Provisions in the Immigration Act 2014 mean that residential landlords will have to check that their prospective tenants have a right to live and occupy premises in the UK before a tenancy is entered into.
These new rules are currently being piloted in the West Midlands and the Home Office will evaluate the pilot in Spring 2015 but fully expect to phase in the rules in all parts of the UK during the remainder of 2015.
What do landlords have to do? The most common scenario is a grant of a new AST but landlords will have to follow the new rules when an existing tenancy is either varied to allow new adults to occupy or assigned to new occupiers.
A landlord (or their agent) must do one of the following:
- Obtain documents from their prospective tenant that show the tenant has the right to live in the UK, take steps to verify those documents and then copy or record their contents (originals to be returned to the tenant);
- Obtain a Positive Right to Rent Notice from the Landlord Checking Service. This service assists landlords if they cannot obtain documents from their tenant e.g. if the documents are with the Home Office.
The Home Office has set up a “right to rent” tool on its website and provided a helpline number: 0300 069 9799. There is however not a huge amount of ongoing assistance available for a landlord to ensure that their tenant’s right to rent does not lapse, which is part of the landlord’s responsibility. It is a very onerous obligation which landlords could easily fall foul of and a breach of the law could lead to a fine of up to £3,000.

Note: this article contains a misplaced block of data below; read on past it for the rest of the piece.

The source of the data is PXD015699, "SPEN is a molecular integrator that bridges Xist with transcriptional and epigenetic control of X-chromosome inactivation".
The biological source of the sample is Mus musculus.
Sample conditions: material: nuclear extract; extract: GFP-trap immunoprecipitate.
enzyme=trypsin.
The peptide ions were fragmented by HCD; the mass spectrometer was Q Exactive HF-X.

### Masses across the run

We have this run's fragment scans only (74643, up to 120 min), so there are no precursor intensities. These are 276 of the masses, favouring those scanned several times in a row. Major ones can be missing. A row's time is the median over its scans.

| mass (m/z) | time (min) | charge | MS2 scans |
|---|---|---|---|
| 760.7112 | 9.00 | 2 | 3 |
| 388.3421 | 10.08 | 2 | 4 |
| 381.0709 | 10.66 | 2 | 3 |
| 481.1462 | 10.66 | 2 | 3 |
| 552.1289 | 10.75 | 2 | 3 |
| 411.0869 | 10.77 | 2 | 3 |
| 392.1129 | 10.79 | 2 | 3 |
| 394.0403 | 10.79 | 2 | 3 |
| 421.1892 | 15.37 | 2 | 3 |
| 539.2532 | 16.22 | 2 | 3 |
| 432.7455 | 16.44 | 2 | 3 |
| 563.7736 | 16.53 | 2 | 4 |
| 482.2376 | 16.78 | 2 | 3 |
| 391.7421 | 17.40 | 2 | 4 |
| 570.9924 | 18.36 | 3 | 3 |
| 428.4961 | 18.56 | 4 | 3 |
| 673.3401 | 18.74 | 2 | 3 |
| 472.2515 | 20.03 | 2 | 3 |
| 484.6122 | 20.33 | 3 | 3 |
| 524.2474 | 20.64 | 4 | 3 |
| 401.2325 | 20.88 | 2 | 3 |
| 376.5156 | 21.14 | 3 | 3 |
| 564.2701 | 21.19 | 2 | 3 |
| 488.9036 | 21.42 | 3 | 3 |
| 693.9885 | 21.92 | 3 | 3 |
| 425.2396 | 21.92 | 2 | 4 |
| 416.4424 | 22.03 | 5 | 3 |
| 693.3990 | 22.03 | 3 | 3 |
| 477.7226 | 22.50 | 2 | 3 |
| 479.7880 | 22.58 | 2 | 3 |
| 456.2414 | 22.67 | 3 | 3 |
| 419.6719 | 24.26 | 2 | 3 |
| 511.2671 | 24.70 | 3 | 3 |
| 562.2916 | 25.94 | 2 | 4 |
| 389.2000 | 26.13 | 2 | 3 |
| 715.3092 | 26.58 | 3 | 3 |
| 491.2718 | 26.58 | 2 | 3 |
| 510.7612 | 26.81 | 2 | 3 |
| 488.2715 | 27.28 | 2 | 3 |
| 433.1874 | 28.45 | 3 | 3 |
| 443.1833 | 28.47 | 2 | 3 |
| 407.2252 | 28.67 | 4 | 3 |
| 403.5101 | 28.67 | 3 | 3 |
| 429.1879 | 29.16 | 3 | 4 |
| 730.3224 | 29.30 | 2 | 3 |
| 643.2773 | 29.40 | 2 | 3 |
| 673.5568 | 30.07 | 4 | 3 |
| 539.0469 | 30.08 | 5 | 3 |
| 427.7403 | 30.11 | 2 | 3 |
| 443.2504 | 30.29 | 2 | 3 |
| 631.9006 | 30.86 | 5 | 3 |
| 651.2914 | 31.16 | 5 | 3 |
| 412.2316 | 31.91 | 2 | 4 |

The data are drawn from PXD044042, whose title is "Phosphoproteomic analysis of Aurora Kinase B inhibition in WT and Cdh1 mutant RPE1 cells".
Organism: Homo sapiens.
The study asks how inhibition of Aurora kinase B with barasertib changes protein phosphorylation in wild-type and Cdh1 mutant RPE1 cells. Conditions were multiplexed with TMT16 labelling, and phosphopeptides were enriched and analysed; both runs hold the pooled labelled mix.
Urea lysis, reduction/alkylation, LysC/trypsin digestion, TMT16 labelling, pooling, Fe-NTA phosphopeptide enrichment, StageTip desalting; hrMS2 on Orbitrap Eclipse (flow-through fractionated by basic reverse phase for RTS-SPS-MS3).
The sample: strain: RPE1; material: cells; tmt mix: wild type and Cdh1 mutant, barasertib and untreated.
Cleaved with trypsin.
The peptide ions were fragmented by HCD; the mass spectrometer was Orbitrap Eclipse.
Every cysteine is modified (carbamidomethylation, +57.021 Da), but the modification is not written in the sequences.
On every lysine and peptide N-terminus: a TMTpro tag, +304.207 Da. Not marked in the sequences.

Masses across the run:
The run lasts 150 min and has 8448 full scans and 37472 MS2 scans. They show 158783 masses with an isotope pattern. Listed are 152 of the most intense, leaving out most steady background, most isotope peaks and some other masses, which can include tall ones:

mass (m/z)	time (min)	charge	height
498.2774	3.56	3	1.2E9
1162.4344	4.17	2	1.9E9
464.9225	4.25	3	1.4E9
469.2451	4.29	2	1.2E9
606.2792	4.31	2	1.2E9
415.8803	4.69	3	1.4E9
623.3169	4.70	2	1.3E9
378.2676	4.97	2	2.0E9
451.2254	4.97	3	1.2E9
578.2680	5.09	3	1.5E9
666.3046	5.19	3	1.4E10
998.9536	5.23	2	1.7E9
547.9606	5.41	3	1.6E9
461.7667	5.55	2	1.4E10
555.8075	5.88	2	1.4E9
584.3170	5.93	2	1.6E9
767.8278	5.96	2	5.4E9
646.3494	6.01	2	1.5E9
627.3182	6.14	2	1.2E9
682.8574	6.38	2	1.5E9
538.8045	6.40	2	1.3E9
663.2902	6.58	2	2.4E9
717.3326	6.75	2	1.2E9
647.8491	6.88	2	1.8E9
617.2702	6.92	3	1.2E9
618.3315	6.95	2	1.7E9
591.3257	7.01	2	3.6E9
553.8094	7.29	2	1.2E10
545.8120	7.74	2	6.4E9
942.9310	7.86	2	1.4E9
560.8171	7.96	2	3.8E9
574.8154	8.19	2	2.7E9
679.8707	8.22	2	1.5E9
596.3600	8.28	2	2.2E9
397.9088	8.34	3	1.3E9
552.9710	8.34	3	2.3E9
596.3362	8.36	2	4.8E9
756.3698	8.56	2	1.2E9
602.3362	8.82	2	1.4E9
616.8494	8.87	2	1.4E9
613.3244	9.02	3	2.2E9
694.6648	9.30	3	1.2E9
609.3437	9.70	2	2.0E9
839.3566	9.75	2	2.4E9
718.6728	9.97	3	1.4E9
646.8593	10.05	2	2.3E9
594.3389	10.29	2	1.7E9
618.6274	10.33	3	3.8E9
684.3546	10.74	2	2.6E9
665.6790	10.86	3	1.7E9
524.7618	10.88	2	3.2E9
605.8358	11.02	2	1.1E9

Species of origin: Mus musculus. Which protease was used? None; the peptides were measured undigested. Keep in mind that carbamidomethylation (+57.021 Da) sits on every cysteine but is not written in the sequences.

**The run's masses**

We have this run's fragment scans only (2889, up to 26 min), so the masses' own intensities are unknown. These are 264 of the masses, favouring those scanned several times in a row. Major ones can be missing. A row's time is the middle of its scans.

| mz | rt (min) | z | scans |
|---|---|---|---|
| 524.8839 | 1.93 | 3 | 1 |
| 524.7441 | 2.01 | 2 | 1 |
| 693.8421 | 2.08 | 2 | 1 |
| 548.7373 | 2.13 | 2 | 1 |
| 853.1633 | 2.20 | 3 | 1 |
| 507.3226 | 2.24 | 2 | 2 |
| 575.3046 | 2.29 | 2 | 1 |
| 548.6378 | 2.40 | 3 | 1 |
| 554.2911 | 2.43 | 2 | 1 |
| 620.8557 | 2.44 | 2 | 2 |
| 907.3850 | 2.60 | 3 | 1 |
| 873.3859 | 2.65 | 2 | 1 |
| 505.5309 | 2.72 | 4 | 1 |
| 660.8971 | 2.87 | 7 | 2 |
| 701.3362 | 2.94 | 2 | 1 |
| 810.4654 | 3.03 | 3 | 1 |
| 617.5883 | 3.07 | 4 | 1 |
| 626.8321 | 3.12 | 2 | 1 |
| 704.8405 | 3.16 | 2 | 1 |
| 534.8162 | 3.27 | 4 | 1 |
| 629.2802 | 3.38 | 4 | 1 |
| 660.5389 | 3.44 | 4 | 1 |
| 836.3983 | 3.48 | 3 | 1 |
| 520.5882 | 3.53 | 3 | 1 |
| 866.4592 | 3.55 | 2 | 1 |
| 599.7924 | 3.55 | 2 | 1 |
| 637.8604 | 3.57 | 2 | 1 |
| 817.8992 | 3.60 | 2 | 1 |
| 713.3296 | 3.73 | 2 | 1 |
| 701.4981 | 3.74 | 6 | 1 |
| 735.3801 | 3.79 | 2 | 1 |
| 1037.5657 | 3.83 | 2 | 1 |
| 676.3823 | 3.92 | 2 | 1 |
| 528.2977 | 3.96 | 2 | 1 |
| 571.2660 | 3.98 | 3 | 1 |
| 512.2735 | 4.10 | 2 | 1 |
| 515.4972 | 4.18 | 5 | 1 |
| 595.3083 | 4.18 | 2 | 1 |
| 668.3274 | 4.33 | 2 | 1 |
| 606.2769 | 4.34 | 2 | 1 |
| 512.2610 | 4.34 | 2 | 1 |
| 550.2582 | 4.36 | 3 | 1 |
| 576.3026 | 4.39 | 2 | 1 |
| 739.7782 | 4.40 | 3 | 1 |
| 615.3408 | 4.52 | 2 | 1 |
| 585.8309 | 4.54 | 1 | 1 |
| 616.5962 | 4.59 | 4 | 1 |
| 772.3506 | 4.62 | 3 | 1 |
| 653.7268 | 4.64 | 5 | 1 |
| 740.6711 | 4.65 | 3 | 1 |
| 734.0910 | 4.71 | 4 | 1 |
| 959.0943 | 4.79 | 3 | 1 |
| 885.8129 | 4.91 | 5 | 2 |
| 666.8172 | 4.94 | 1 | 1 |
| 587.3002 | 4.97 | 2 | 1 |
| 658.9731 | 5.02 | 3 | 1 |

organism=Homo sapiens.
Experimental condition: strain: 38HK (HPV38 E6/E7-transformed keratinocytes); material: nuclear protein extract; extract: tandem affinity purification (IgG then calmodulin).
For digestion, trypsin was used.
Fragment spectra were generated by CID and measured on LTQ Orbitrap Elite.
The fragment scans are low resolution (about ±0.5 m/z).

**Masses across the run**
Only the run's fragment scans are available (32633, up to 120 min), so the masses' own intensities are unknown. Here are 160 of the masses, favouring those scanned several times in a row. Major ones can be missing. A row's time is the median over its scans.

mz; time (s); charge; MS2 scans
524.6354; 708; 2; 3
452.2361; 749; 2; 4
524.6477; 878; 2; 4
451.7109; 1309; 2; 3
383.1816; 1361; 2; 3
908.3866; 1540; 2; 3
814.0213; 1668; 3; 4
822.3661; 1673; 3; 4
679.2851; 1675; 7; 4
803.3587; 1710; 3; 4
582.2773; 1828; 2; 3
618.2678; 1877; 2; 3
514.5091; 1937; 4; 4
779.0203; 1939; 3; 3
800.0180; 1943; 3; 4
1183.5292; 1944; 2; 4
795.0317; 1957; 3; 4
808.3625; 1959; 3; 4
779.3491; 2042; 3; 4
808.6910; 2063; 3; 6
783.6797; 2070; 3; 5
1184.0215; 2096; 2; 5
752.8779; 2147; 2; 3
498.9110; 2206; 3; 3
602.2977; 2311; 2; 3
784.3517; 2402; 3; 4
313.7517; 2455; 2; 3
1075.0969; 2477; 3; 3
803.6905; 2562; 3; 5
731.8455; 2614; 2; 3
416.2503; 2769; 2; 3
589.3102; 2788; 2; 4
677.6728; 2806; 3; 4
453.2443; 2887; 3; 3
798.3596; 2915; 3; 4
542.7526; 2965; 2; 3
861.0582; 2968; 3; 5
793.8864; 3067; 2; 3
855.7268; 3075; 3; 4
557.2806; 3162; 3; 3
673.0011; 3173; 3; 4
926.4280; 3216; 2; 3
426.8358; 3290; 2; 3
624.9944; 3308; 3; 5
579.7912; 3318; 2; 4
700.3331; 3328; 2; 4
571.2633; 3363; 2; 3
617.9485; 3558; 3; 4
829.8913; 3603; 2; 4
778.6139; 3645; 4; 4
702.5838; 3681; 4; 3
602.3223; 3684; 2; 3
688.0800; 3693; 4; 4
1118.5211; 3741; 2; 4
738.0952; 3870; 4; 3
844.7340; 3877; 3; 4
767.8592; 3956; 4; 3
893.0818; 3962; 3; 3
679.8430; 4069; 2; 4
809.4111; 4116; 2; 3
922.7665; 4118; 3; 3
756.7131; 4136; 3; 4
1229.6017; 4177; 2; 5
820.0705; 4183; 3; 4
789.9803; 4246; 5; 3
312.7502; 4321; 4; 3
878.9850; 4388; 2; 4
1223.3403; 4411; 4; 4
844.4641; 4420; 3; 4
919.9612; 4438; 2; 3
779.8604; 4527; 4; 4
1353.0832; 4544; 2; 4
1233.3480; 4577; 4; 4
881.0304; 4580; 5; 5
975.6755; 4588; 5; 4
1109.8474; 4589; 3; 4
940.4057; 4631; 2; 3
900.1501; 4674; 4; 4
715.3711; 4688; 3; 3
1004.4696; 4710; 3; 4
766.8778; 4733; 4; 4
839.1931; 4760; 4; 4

One very important exemption for our region is student accommodation. University/college halls of residence are exempt, as is accommodation owned and managed by universities, charitable bodies or private organisations used wholly or mainly for accommodation for students. Any private landlord renting to higher or further education students are not required to check the student’s documents before renting to them provided the student has been nominated by a higher or further education institution. It is advisable to retain evidence of the nomination throughout the tenancy and for at least 1 year after it ends.
The Government has published these guides to assist landlords:
- Avoiding unlawful discrimination when conducting “right to rent” checks in the private rented residential sector
- How do I make “right to rent” checks
- Landlords’ guide to checking immigration documents
- Civil penalty scheme for landlords and their agents
Making residential landlords (and agents) part of the political agenda and responsible for border control is rather harsh but these new rules are coming to a town near you soon.
Director – Lupton Fawcett Denison Till